Friday, November 12, 2004

Two Worlds

Amoun, the Gypsy, invited me to Iftar, the breaking of the Ramadan fast at the Jerusalem Hotel, a beautiful, tiny hotel, that hardly any Jew living in West Jerusalem knows about. It's beautiful, the food is great, cheap and it's a block away from the road that divides East and West Jerusalem, but still no one will venture there. Like when I lived in NYC and 96th Street was the "border" between safe Manhattan and unsafe Manhattan. I wouldn't venture past 96th Street - not even 1/2 block onto 97th Street when I was younger. I was late for dinner partly because my boss was overseas and called me at 3:00 pm to give me vast amounts of assignments and because my hair was a disaster and I needed some professional treatment (hair treatment, that is). Let me explain. At 7:30 I was to meet people from Toronto, whom I hadn't seen in 9 years. The last time they saw me, I had covered my hair with hats, wigs, scarves as a member of the Ultra-Orthodox clan. I didn't want my friend to think the wigs "were so much nicer than your own hair." Back to East Jerusalem - Amoun and her friends and 2 sisters were just finishing up dinner. The conversation was mostly in Arabic and I figured out words like "Suha, car, married, small, little, money, husband" but I couldn't put it all together. They seemed to be the only Arabic speakers in the place - the place was swarming with Europeans - journalists, peace workers, etc. I guess because Arafat died, no one in East Jerusalem was in a celebratory mood. I didn't even know he died until I checked in with the Internet in the morning and saw the headlines. Even on the bus going into the Jerusalem - no one seemed elated - and this is a bus full of "settlers". Everyone has an attitude of "wait and see." Even though I wasn't a personal fan of Arafat's because of his terrorist background, because he didn't help his people enough and let them fester in refugee camps when he had enough $ to build a good infrastructure in Palestinian cities, and assorted other things - it will be hard to fill his shoes. Putting myself in a Palestinian's place instead of where I am in my Jewish place, I'd feel terribly sad at his death, because he instilled pride in his people if nothing else. I don't think the world would have taken notice of the Palestinian plight if he hadn't exploded (no pun intended) onto the scene and caused a world ruckus. But my attitude is the same as most Israelis here - let's wait and see.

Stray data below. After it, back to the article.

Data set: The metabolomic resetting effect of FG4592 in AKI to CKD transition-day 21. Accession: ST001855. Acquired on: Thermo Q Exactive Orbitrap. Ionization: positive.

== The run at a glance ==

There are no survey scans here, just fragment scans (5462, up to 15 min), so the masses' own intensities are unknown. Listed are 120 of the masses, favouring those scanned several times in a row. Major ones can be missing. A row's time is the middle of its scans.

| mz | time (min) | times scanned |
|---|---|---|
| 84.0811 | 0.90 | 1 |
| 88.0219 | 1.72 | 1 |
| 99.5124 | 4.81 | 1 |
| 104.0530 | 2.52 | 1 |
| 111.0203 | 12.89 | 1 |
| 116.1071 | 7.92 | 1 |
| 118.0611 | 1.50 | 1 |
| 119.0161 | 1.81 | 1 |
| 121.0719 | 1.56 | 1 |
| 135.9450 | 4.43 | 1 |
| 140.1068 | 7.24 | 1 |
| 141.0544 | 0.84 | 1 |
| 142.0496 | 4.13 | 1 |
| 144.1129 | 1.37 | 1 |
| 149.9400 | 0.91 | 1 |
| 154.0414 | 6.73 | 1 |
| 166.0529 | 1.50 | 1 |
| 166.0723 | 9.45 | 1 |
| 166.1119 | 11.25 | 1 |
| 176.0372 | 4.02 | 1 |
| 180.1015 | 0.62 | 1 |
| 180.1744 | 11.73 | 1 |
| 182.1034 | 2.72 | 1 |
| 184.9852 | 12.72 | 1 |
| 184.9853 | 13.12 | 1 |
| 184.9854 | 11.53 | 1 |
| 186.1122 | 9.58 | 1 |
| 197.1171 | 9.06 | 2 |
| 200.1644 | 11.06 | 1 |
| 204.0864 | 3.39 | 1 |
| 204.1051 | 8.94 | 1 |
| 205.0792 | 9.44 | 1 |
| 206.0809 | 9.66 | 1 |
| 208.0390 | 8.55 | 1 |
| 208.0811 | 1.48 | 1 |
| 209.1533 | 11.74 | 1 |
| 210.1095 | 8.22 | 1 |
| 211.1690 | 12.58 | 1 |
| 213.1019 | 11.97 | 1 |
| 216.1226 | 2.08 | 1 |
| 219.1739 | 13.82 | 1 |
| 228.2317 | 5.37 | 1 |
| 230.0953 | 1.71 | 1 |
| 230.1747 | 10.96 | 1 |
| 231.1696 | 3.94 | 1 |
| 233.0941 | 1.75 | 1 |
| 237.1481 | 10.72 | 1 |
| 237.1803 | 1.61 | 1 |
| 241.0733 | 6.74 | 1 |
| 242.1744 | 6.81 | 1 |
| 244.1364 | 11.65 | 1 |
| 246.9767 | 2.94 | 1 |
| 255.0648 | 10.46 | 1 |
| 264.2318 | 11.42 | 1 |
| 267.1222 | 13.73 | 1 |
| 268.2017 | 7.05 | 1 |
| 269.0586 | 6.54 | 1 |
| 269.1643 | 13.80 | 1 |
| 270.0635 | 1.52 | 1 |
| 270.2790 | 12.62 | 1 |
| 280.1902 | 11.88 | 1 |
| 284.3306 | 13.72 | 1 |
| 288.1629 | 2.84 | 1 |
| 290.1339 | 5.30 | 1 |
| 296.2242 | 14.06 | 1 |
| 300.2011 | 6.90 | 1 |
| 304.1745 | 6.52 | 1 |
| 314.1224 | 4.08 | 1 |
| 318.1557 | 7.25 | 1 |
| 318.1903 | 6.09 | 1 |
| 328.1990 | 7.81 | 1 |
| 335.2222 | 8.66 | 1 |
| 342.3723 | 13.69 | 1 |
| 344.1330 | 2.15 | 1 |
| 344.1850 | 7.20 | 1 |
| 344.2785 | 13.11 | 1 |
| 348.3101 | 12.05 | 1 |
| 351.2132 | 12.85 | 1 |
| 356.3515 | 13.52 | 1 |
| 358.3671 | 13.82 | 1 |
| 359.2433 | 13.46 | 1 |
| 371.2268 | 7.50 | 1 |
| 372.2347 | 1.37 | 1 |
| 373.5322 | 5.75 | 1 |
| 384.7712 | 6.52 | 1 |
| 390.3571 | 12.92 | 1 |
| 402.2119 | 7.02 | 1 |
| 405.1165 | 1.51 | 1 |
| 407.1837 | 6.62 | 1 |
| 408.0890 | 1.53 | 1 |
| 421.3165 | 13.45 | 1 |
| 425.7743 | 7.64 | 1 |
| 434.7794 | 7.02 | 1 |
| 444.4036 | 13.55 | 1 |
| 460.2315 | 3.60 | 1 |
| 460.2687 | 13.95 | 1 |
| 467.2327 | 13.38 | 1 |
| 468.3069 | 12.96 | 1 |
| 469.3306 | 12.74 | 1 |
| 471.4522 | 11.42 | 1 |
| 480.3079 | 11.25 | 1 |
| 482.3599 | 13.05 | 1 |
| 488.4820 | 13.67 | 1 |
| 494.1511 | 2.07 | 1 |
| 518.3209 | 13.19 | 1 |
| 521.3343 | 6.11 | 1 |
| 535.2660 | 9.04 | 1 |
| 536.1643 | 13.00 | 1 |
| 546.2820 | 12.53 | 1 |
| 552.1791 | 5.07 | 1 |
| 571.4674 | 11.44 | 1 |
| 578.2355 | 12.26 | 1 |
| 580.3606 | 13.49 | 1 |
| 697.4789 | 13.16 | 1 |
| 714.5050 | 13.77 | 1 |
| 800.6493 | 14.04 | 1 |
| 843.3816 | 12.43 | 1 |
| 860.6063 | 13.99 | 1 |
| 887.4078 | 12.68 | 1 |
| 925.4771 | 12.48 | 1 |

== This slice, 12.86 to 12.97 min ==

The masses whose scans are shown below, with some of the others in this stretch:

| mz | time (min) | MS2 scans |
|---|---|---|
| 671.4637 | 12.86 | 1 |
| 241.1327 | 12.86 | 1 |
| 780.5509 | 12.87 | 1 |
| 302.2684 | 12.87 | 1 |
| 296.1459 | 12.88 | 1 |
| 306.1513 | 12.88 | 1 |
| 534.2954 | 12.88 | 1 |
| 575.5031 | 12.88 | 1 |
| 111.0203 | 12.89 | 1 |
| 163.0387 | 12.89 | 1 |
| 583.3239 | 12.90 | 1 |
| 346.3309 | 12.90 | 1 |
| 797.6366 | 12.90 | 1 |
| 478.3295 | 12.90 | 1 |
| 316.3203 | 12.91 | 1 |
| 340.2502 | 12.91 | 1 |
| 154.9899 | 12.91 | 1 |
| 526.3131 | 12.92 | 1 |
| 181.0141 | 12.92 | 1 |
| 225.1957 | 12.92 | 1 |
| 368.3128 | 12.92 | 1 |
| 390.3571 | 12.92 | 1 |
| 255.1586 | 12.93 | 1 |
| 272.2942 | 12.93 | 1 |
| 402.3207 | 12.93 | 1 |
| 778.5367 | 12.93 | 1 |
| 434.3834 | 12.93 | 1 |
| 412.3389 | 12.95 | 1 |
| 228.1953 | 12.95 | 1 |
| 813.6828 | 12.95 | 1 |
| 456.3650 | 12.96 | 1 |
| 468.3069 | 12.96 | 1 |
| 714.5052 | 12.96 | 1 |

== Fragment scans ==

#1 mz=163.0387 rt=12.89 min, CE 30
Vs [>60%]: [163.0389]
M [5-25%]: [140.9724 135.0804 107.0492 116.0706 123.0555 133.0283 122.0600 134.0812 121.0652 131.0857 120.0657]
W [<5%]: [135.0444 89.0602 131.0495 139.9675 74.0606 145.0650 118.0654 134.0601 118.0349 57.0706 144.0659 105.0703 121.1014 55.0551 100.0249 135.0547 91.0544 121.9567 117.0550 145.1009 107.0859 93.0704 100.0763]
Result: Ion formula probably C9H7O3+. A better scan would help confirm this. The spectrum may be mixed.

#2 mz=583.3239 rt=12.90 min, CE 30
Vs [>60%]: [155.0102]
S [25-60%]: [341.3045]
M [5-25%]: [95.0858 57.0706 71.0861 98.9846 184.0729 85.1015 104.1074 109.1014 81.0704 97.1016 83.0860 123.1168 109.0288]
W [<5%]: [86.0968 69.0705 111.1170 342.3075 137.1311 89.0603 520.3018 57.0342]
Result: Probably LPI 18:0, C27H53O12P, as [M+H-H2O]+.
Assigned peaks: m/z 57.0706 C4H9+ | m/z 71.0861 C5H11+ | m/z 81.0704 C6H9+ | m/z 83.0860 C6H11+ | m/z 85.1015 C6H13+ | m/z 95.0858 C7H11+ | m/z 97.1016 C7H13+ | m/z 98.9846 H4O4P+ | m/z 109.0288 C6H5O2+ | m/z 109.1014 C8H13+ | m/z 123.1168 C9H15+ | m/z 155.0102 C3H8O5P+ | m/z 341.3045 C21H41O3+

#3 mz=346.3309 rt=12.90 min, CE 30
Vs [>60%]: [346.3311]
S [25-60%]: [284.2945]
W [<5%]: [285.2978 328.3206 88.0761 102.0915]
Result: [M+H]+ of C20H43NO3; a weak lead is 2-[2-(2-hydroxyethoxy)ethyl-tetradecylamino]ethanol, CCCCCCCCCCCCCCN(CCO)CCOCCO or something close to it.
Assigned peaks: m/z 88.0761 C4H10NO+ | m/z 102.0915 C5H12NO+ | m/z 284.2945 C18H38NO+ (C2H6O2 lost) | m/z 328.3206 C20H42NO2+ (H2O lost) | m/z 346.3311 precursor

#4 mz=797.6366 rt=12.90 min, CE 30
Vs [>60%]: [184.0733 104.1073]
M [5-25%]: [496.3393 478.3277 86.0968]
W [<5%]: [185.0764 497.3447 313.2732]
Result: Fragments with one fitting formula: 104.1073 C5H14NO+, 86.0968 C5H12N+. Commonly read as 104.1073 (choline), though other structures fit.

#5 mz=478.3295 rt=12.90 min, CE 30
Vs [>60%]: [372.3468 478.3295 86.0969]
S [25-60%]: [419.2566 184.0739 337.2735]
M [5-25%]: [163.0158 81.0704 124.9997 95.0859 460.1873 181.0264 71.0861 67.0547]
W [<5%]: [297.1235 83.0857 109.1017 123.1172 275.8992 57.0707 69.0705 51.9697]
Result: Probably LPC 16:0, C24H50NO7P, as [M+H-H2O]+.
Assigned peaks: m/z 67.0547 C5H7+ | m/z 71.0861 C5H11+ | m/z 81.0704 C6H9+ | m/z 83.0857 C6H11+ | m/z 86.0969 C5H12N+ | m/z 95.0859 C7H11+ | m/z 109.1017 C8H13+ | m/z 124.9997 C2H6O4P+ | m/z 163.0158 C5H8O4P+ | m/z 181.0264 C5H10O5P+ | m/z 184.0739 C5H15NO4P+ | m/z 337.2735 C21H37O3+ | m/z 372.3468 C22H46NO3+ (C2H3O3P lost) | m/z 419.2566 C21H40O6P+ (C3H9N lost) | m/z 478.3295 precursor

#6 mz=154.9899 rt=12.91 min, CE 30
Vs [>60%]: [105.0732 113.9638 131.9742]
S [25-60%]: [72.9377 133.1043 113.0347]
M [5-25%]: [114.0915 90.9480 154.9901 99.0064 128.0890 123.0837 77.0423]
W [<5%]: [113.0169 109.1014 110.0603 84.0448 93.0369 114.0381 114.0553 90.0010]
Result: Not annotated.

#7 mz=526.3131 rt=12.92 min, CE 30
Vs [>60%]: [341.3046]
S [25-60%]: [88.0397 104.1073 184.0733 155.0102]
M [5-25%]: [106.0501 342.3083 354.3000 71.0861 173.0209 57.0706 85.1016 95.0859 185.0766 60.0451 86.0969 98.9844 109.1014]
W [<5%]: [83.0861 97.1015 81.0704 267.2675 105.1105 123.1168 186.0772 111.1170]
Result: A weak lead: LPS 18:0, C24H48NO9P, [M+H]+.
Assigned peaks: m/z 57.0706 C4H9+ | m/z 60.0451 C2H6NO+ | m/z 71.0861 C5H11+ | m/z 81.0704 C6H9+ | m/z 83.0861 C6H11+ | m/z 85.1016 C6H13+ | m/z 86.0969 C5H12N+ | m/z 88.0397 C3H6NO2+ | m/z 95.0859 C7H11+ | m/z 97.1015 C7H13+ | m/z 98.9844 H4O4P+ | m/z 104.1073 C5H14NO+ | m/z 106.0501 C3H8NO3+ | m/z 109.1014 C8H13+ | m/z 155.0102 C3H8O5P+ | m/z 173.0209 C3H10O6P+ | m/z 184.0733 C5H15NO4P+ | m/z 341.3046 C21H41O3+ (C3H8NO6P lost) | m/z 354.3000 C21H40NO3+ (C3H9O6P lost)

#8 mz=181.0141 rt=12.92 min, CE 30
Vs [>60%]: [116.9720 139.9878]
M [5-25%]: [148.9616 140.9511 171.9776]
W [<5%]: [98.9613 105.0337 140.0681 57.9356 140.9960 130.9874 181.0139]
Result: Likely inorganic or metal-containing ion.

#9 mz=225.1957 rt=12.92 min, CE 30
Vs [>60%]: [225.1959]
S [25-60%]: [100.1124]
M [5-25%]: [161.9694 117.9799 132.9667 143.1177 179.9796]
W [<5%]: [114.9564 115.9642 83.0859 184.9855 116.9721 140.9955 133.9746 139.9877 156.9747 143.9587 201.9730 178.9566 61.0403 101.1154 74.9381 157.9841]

Then I split from Amoun to visit my Chassidic friends staying at a nearby hotel a few blocks away, after telling her why my Toronto friends would feel just a touch uncomfortable at the Jerusalem Hotel where she invited them as well for Iftar. "It's not kosher, first of all" I explained. I would actually have loved to have seen everyone's reactions at the sight of a Chassidic man with a flowing white beard and his wife - with a kerchief tied in the back - trotting into this place.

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